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The Neurobiologist's Guide to Buddha is an encyclopedia of mental disorders, personality traits, and other behaviors for which a genetic basis has been discovered.  The Guide is divided into categories of different behaviors.  In each category, genes are listed which are known to affect the behavior.  The information about the correlation between genes and behavior has been gathered from the scientific literature, primarily from human gene-linkage studies and transgenic animal experiments in which specific genes have been manipulated.  The Guide is an on-going project.  New genes are added regularly to it as new scientific studies are published.

The title of the Guide is intended to evoke the controversy about the role of heredity in determining human behavior.  The Buddhist rejects heredity as the prime determinant of behavior while the neurobiologist thinks it rules it.

In Buddhism, it is believed that by focusing deeply within oneself, an individual can learn to completely control his mind and the feelings which emanate from it.  A principal teaching of Buddha is that a root of human suffering is craving, the desires and the "thirsts of the physical body."  By following a certain path in life, through meditation and mind-control, Buddhism teaches that craving, and other feelings which cause suffering, can be eliminated. 

For the neurobiologist, the mind is the brain, a highly sophisticated organ comprised of billions of specialized cells, called neurons.  These neurons are interconnected with one another to form an elaborate cellular network.  All our unconscious and conscious activities originate in this vast network, arising from coordinated interactions between neurons, integrating and shunting information from one region of the brain to another.  The mind-brain, itself, is a product of the genes.  Like a musical score which is followed by an orchestra playing a melody, the genes provide the directions to build and operate the brain.  The mind is commanded, controlled, and confined by the DNA in the genes.  According to the neurobiologist, a Buddha-mind can not be achieved unless one is endowed with the genes -- the Buddha-genes -- which allow it.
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One of the goals of the Guide is to navigate the reader through the scientific literature on genes and behavior.  Among the categories of behaviors are the basic personality traits: Openness to experience (e.g., novelty-seeking), Agreeableness (e.g., aggression), and Neuroticism (e.g., anxiety).  To  find out whether a genetic component has been identified for aggression,  the page is advanced to the topic AGREEABLENESS.  More than a dozen different genes are listed which have been linked to aggressive behavior.  The majority of these associations come from genetic experiments with animals ["GE" or genetic engineering] in which a specific gene has been targeted.  The remainder are from studies in humans where genetic differences ["HGL" or human gene linkage] were found to correlate with aggression.  The GE studies suggest possible genes to screen in human populations for evidence of linkage with aggressive behavior.  Does the presence of a mutant aggression gene mean susceptibility or causality? What happens in an individual who possesses mutations in more than one aggression gene?  Does he become a pathological monster?  Is a person culpable for criminal conduct when he has a genetic disease that is responsible for his behavior?  Criminal genes and the law.  These are the kinds of questions that can be explored through The Neurobiologist's Guide to Buddha.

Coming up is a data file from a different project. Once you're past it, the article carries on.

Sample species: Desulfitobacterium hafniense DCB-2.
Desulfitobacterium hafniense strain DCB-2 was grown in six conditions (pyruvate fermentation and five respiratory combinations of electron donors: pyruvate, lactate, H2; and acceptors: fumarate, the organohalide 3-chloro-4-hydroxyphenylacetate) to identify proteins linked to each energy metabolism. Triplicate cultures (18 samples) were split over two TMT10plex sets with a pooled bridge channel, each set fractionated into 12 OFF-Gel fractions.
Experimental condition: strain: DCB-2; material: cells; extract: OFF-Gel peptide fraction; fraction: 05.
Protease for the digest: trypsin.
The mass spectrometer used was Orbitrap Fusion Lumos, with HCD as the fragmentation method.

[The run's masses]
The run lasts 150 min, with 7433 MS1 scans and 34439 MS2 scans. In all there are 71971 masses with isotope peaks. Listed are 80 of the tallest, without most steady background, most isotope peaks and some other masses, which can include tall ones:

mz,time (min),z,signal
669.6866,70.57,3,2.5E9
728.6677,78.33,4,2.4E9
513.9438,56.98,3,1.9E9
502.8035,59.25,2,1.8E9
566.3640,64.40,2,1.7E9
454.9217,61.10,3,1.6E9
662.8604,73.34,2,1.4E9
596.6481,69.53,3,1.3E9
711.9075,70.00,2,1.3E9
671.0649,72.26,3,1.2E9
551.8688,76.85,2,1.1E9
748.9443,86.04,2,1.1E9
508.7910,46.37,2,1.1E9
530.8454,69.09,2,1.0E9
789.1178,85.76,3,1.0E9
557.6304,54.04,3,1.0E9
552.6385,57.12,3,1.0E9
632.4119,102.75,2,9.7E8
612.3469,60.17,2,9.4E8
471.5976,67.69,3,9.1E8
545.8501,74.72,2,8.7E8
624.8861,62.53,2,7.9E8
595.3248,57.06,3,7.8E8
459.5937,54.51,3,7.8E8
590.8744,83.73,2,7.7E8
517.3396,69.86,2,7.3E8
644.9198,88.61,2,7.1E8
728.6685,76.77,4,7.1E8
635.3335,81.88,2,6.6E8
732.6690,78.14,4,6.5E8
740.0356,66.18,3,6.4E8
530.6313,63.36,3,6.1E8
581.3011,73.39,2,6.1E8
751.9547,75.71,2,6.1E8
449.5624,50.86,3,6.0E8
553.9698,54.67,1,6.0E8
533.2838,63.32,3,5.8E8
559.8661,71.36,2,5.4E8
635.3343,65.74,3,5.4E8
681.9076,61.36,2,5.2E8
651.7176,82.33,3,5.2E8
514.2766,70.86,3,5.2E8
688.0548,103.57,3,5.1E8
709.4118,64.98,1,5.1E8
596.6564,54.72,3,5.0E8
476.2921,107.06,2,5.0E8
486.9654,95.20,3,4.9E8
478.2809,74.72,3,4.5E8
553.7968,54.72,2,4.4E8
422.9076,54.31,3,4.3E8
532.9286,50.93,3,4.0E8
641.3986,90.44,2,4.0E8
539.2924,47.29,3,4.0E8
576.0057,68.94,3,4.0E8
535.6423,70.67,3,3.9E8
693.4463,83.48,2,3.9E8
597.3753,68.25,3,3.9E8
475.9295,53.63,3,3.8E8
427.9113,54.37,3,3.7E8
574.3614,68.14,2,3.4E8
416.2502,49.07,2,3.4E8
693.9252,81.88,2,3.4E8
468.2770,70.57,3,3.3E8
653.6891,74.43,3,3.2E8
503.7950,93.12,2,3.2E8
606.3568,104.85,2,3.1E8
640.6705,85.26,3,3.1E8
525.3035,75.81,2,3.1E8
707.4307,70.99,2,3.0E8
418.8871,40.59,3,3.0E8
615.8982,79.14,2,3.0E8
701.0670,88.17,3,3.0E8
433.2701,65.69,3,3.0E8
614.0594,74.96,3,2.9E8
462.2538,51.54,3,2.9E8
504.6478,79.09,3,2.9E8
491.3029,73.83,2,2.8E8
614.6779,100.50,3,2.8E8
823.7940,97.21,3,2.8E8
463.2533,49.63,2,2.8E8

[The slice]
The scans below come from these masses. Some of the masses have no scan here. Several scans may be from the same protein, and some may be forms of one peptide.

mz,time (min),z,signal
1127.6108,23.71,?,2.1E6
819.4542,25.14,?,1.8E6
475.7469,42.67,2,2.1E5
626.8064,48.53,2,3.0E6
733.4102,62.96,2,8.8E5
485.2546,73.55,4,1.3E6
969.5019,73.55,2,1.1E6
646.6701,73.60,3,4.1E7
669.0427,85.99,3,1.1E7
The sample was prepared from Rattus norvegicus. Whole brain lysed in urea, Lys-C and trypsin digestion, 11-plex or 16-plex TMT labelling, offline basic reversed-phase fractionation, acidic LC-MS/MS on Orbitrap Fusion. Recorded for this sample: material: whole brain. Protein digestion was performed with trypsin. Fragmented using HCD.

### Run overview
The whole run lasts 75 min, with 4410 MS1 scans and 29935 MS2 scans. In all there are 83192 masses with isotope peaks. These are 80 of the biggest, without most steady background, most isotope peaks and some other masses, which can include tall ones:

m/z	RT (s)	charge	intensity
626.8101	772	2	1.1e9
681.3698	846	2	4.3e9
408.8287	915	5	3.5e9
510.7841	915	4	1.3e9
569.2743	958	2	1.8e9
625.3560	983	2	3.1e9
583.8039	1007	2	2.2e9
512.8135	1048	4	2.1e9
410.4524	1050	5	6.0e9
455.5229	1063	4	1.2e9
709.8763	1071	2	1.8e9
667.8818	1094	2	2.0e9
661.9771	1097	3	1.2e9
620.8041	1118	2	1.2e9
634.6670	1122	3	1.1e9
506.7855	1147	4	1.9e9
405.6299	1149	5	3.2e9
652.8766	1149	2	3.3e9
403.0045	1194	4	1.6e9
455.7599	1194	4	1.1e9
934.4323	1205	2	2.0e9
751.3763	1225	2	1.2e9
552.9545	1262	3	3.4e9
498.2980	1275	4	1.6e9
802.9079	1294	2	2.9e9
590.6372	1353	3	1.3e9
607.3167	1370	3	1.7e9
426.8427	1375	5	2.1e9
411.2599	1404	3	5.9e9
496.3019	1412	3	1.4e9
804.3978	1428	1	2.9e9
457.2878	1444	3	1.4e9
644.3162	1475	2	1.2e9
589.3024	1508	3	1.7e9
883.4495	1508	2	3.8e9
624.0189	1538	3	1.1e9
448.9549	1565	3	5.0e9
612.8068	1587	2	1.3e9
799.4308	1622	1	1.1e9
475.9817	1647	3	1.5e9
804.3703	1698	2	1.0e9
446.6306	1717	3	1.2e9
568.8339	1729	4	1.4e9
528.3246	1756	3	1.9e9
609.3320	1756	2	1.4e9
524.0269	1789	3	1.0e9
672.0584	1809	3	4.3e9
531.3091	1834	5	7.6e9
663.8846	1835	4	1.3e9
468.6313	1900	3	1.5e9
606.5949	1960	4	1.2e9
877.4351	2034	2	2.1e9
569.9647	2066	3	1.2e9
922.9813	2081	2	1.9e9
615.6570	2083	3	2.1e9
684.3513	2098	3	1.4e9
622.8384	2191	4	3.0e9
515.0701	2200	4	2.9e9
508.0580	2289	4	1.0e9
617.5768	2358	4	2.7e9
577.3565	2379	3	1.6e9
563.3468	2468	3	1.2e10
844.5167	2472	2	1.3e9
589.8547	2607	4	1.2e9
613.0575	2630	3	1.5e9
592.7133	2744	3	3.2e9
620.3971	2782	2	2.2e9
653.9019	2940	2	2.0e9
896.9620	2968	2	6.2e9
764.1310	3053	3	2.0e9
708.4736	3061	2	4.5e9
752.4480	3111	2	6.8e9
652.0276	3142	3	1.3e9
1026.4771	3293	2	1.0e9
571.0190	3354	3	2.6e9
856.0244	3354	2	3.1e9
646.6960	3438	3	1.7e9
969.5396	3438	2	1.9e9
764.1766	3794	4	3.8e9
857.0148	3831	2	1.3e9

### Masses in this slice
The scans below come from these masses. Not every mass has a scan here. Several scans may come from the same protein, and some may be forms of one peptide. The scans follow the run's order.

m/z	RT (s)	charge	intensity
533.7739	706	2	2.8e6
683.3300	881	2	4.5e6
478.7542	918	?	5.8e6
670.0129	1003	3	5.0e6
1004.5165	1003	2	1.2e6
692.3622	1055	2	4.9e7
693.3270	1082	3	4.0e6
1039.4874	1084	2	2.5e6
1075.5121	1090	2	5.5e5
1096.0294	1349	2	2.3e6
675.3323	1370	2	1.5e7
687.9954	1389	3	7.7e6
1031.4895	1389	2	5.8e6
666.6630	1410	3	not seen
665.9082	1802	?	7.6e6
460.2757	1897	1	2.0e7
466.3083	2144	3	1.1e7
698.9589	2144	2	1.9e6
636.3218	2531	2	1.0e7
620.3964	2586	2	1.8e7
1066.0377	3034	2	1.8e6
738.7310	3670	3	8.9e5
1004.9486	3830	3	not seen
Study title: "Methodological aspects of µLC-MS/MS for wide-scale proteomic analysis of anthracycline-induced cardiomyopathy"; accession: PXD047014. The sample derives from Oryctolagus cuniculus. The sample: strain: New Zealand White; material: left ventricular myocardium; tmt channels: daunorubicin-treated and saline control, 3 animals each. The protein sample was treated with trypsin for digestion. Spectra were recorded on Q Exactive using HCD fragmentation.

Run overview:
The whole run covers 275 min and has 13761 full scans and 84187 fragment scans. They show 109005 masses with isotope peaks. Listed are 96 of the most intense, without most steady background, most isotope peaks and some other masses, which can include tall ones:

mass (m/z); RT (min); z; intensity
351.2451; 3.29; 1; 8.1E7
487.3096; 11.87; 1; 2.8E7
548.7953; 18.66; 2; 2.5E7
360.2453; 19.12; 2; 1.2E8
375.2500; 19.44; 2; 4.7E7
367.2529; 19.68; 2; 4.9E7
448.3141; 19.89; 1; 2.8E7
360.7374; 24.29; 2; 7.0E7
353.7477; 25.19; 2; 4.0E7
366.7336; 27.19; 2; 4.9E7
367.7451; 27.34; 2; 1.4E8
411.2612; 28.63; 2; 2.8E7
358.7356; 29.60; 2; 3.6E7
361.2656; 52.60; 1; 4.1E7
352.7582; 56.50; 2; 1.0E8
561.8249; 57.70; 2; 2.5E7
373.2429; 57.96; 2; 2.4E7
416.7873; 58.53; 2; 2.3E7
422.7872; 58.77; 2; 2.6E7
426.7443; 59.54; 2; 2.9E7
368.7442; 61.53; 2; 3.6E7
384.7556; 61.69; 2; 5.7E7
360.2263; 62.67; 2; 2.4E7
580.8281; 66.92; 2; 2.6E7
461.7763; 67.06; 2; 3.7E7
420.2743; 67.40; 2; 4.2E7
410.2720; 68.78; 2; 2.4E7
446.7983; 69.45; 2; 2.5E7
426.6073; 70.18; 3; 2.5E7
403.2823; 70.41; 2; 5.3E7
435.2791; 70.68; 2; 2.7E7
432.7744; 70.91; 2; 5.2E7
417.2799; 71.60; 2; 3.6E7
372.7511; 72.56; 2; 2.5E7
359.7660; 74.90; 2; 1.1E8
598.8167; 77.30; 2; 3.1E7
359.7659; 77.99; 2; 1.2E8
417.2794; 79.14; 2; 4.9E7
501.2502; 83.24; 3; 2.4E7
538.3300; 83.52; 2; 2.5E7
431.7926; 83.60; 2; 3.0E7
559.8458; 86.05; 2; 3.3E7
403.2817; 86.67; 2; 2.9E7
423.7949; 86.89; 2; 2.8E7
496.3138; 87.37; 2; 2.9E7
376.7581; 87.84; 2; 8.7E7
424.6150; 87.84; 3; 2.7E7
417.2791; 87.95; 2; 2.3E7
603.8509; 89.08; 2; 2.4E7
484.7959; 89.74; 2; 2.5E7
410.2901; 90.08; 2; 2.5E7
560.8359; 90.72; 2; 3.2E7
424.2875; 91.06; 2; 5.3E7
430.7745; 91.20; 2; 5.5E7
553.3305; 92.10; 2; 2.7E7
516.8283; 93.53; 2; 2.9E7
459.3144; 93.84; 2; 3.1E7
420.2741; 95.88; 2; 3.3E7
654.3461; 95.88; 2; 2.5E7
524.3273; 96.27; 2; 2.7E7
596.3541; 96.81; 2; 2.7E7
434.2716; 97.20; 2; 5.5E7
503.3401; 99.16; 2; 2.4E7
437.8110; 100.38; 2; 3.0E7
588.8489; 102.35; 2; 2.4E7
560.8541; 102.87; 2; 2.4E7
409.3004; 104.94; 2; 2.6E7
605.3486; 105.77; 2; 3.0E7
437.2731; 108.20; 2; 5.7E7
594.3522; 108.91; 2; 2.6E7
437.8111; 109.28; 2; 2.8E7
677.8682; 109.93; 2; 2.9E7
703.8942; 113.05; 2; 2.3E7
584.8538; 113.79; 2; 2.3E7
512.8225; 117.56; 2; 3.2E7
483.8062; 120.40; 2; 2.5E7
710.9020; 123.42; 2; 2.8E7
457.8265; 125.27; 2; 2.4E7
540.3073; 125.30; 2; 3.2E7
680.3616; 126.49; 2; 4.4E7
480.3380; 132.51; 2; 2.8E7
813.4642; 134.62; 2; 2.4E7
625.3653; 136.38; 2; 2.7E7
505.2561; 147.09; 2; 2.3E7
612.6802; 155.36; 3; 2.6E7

The Neurobiologist's Guide to Buddha is divided into general categories of personality, behaviors, sensations, and specific psychological disorders.  To view a category, click on it.  Each category contains a list of genes associated with the behavior.  If a scientific report failed to find an association between a particular gene and behavior, the gene is highlighted in red and marked with an asterisk ("*").  In some cases, different results have been obtained for the same gene.  This is is indicated by highlighting the gene in blue and marking it with a plus ("+").  A different result for the same gene may indicate an actual controversy when the same allele has been studied, or, it may reflect a positive correlation with one allele, but a negative correlation with another, when multiple different alleles have been analyzed.